The Joy of Giving

Posted on Oct 18, 2013

Giving is receiving, and if you take you should also give. Really?

We've been told this a thousand times. Every charity, every parent, every teacher trying to teach us compassion and kindness.

But if it's really so great, if giving is the best way we receive, why do people who give nothing sometimes receive everything? We live in a time where those who do good don't always get paid, and those who get paid don't always do good.

Still, I think our teachers and parents are right: Giving is receiving, though probably not in the way you think.

Giving is a great joy. But if we give only to receive, when giving doesn't promise an immediate reward the only logical action is not to give.

Amidst compulsory service requirements and corporate social responsibilities, we should remember that you don't need a reason to help others. This line came from a video game character. Perhaps only a ficititious person could ever believe such an unreasonable thing.

Does altruism really exist? Economists have struggled with this for ages, for it flies in the face of an assumption central to modern economics - that people are completely rational and self-maximising.

One nobel-prize winning economist has this to tell us: Happiness comes from two distinct, separate parts of us - the remembering self, and the experiencing self.

While both bring us happiness, we place far too much priority on the experiencing self. The person who goes on an amazing holiday, where everything goes smoothly as planned, has his experience entirely ruined if things turn sour on the last day - maybe his flight gets delayed, or his plane seat was uncomfortable.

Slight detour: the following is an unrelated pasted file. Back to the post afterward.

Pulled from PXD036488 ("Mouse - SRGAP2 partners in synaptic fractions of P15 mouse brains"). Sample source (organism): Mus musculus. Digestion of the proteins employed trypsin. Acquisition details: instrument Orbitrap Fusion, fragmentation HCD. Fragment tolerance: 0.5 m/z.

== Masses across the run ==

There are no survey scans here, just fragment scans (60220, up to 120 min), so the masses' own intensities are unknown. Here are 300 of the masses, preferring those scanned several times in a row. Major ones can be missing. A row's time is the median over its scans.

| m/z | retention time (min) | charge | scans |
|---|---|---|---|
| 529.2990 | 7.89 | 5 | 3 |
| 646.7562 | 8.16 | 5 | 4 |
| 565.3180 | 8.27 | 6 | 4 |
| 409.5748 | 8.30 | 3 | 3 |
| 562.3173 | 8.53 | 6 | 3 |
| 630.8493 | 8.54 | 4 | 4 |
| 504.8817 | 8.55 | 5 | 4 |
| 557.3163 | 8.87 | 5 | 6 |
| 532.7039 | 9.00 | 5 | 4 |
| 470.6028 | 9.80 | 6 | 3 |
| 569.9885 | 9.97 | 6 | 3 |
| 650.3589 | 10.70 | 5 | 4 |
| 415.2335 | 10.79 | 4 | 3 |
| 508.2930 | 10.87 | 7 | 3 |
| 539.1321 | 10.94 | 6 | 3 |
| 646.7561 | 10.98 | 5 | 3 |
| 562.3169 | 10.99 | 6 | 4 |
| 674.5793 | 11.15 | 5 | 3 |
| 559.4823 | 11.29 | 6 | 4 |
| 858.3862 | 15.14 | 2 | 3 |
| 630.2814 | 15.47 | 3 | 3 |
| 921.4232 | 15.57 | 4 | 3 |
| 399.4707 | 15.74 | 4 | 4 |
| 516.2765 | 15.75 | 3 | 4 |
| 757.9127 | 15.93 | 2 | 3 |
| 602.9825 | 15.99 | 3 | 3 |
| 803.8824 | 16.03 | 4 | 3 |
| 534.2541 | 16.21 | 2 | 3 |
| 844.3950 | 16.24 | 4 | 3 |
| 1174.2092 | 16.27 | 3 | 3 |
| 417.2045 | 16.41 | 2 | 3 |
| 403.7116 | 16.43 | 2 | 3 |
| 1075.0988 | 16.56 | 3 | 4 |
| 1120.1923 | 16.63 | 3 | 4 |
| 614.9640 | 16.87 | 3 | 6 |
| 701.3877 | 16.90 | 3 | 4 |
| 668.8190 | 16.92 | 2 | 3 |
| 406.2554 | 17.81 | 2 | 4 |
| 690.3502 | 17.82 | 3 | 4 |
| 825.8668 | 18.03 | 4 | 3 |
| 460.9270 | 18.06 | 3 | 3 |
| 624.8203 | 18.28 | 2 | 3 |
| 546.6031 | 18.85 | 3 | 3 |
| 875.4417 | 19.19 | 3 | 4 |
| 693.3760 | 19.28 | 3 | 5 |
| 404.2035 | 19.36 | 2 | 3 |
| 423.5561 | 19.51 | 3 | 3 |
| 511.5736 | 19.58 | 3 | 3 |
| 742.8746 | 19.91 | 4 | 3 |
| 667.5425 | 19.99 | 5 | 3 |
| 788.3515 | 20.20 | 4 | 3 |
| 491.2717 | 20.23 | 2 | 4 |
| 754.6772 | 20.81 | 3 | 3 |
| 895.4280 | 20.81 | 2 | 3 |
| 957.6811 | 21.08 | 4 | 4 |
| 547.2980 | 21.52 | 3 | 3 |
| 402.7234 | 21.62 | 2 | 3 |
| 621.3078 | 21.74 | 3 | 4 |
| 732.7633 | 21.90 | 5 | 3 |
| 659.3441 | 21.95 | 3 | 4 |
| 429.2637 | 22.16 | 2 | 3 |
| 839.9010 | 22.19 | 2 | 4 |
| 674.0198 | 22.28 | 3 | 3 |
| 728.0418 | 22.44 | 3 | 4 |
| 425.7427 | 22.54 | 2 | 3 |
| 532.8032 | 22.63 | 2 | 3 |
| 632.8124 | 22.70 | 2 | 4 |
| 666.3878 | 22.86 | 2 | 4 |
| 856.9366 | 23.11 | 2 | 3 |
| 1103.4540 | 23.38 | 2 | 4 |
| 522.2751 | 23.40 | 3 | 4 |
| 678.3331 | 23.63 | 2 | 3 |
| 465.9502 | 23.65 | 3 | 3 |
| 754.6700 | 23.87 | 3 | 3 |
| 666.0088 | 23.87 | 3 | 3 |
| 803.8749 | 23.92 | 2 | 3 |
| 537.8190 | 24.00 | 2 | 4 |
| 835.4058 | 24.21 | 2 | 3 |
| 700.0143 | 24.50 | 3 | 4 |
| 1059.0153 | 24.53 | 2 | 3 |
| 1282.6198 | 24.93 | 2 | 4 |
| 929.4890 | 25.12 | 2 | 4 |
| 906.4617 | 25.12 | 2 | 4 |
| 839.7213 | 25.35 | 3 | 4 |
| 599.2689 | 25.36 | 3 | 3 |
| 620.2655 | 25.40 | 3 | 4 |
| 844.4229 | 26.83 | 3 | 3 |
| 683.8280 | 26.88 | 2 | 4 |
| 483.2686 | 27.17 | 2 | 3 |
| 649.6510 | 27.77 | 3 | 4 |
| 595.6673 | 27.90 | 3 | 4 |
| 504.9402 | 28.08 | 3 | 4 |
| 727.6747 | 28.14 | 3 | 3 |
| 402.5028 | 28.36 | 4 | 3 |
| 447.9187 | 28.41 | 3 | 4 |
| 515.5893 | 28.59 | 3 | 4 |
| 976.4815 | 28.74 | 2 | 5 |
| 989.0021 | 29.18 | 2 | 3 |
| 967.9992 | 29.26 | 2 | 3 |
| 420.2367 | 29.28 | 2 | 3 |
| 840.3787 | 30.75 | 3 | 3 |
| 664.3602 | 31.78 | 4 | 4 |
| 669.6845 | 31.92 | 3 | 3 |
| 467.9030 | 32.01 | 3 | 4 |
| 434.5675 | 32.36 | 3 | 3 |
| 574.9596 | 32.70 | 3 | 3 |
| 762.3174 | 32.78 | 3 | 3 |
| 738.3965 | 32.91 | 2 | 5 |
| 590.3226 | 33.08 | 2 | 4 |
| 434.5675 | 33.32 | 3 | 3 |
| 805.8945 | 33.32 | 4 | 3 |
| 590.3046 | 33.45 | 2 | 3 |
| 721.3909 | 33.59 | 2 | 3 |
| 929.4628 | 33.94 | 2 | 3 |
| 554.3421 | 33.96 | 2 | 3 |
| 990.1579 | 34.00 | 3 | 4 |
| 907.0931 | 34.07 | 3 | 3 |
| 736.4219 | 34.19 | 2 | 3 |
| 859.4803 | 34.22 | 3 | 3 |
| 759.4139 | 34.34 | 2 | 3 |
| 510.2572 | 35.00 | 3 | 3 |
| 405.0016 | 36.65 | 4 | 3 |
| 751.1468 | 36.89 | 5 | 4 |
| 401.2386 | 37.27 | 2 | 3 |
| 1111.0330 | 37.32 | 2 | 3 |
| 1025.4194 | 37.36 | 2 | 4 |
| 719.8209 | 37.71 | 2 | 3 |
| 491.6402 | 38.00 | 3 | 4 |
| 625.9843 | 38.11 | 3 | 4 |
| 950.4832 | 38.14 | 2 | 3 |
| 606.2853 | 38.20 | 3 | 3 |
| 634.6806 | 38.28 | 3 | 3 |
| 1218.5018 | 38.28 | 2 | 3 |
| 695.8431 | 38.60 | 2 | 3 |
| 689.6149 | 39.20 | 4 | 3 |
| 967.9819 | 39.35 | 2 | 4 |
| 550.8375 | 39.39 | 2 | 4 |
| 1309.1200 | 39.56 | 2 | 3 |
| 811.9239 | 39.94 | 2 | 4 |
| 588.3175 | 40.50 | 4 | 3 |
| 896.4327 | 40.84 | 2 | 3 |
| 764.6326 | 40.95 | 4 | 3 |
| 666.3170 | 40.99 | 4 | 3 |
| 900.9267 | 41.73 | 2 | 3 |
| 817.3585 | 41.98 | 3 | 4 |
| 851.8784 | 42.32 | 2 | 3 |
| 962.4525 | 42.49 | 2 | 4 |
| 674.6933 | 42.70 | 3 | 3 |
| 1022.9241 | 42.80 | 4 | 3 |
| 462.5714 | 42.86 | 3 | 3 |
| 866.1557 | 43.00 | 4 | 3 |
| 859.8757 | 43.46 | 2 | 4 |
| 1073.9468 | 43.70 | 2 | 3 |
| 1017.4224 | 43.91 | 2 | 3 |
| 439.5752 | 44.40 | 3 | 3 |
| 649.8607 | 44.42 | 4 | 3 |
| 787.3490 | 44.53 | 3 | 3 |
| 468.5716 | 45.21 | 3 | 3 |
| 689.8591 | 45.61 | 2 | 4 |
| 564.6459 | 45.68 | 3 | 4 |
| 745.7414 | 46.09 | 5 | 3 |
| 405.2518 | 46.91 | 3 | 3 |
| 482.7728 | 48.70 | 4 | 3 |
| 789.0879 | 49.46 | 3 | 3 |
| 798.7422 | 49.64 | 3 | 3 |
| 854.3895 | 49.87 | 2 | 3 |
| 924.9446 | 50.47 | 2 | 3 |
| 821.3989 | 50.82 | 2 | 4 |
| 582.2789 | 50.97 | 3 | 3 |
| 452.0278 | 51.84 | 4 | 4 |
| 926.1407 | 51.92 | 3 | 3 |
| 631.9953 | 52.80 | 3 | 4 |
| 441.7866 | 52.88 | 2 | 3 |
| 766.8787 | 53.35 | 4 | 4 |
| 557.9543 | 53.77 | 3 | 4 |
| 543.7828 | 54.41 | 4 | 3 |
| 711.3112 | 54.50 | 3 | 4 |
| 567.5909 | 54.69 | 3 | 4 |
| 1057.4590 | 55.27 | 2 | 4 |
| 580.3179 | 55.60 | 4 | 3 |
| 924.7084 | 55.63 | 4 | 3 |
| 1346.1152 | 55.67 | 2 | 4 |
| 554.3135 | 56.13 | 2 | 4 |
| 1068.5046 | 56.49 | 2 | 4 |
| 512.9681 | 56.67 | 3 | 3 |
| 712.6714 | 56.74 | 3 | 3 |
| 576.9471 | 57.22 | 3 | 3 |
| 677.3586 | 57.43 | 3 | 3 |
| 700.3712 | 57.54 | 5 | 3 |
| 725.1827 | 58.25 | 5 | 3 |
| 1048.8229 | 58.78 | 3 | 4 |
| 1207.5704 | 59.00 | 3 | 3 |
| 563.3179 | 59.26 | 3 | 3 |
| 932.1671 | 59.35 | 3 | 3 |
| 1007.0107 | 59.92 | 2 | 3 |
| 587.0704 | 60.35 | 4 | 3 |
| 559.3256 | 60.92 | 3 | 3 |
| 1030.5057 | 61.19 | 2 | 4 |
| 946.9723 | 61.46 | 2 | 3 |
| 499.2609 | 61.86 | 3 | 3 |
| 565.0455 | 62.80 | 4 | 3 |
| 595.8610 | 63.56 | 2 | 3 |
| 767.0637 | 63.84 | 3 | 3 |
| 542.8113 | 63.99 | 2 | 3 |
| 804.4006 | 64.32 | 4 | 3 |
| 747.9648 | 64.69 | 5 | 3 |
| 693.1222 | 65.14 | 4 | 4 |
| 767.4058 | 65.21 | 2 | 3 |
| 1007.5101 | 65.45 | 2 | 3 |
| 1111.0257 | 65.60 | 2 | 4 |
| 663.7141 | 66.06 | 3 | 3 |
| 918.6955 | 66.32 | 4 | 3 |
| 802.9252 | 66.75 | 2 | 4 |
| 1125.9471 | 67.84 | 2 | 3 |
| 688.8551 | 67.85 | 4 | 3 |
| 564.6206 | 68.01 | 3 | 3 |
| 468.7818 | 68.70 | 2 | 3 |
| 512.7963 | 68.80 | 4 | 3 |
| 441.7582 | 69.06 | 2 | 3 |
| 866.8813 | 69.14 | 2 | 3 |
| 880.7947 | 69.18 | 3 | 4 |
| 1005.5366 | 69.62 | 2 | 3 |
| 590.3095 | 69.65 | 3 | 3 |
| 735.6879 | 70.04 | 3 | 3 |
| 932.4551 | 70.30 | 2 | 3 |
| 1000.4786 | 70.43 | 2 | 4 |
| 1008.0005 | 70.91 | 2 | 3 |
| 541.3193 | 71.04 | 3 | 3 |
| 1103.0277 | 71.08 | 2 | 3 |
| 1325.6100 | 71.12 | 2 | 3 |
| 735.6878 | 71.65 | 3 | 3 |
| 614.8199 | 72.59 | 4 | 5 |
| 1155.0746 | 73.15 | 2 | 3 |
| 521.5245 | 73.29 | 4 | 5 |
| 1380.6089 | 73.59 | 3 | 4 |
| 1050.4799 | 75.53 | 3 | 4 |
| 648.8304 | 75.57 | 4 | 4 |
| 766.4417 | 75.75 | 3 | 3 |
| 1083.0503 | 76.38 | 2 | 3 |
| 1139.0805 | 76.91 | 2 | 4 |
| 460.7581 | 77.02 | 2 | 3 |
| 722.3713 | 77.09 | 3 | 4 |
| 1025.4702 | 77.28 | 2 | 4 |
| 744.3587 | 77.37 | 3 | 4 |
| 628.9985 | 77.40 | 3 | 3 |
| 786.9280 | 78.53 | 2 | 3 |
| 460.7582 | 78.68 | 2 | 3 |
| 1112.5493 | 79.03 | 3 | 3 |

By contrast, the person who goes on a mediocre holiday, with ups and downs along the way, feels on a whole happier when the last day turns out fine.

Our current experiences can unjustifiably overshadow good memories. But how is this related to giving?

Supposed you're hungry, and you have a large cheeseburger in front of you. You want it, but your sister sitting next to you does too. You could eat it, and it'd be a great experience. But later you're hungry again, and the happiness you experienced from eating the burger vanishes.

Or you could give it to her. And you'd go hungry for the moment while you find something else to eat. The next time you're hungry, you remember that you give your sister that burger the last time, and you feel slightly proud of yourself for that. Next week, perhaps, when you're hungry again, you still remember what you did, and can still feel happy about it.

The things we do to make ourselves happy vanish the moment we feel sad again. But the things we do to make others happy - that time we returned a lost wallet, when we helped a friend pass his test, when we really made a difference in someone else's life - these moments last forever. Even if that person we helped feels sad right now, we can still feel happy recalling what we did.

Memories are what keeps us going through route marches, exams, and other stressful periods. Every time we give, we create another irreversible memory for our remembering self to keep.

In the end, giving is receiving, not because receiving is something which follows from giving, but because receiving is something naturally inherent in giving.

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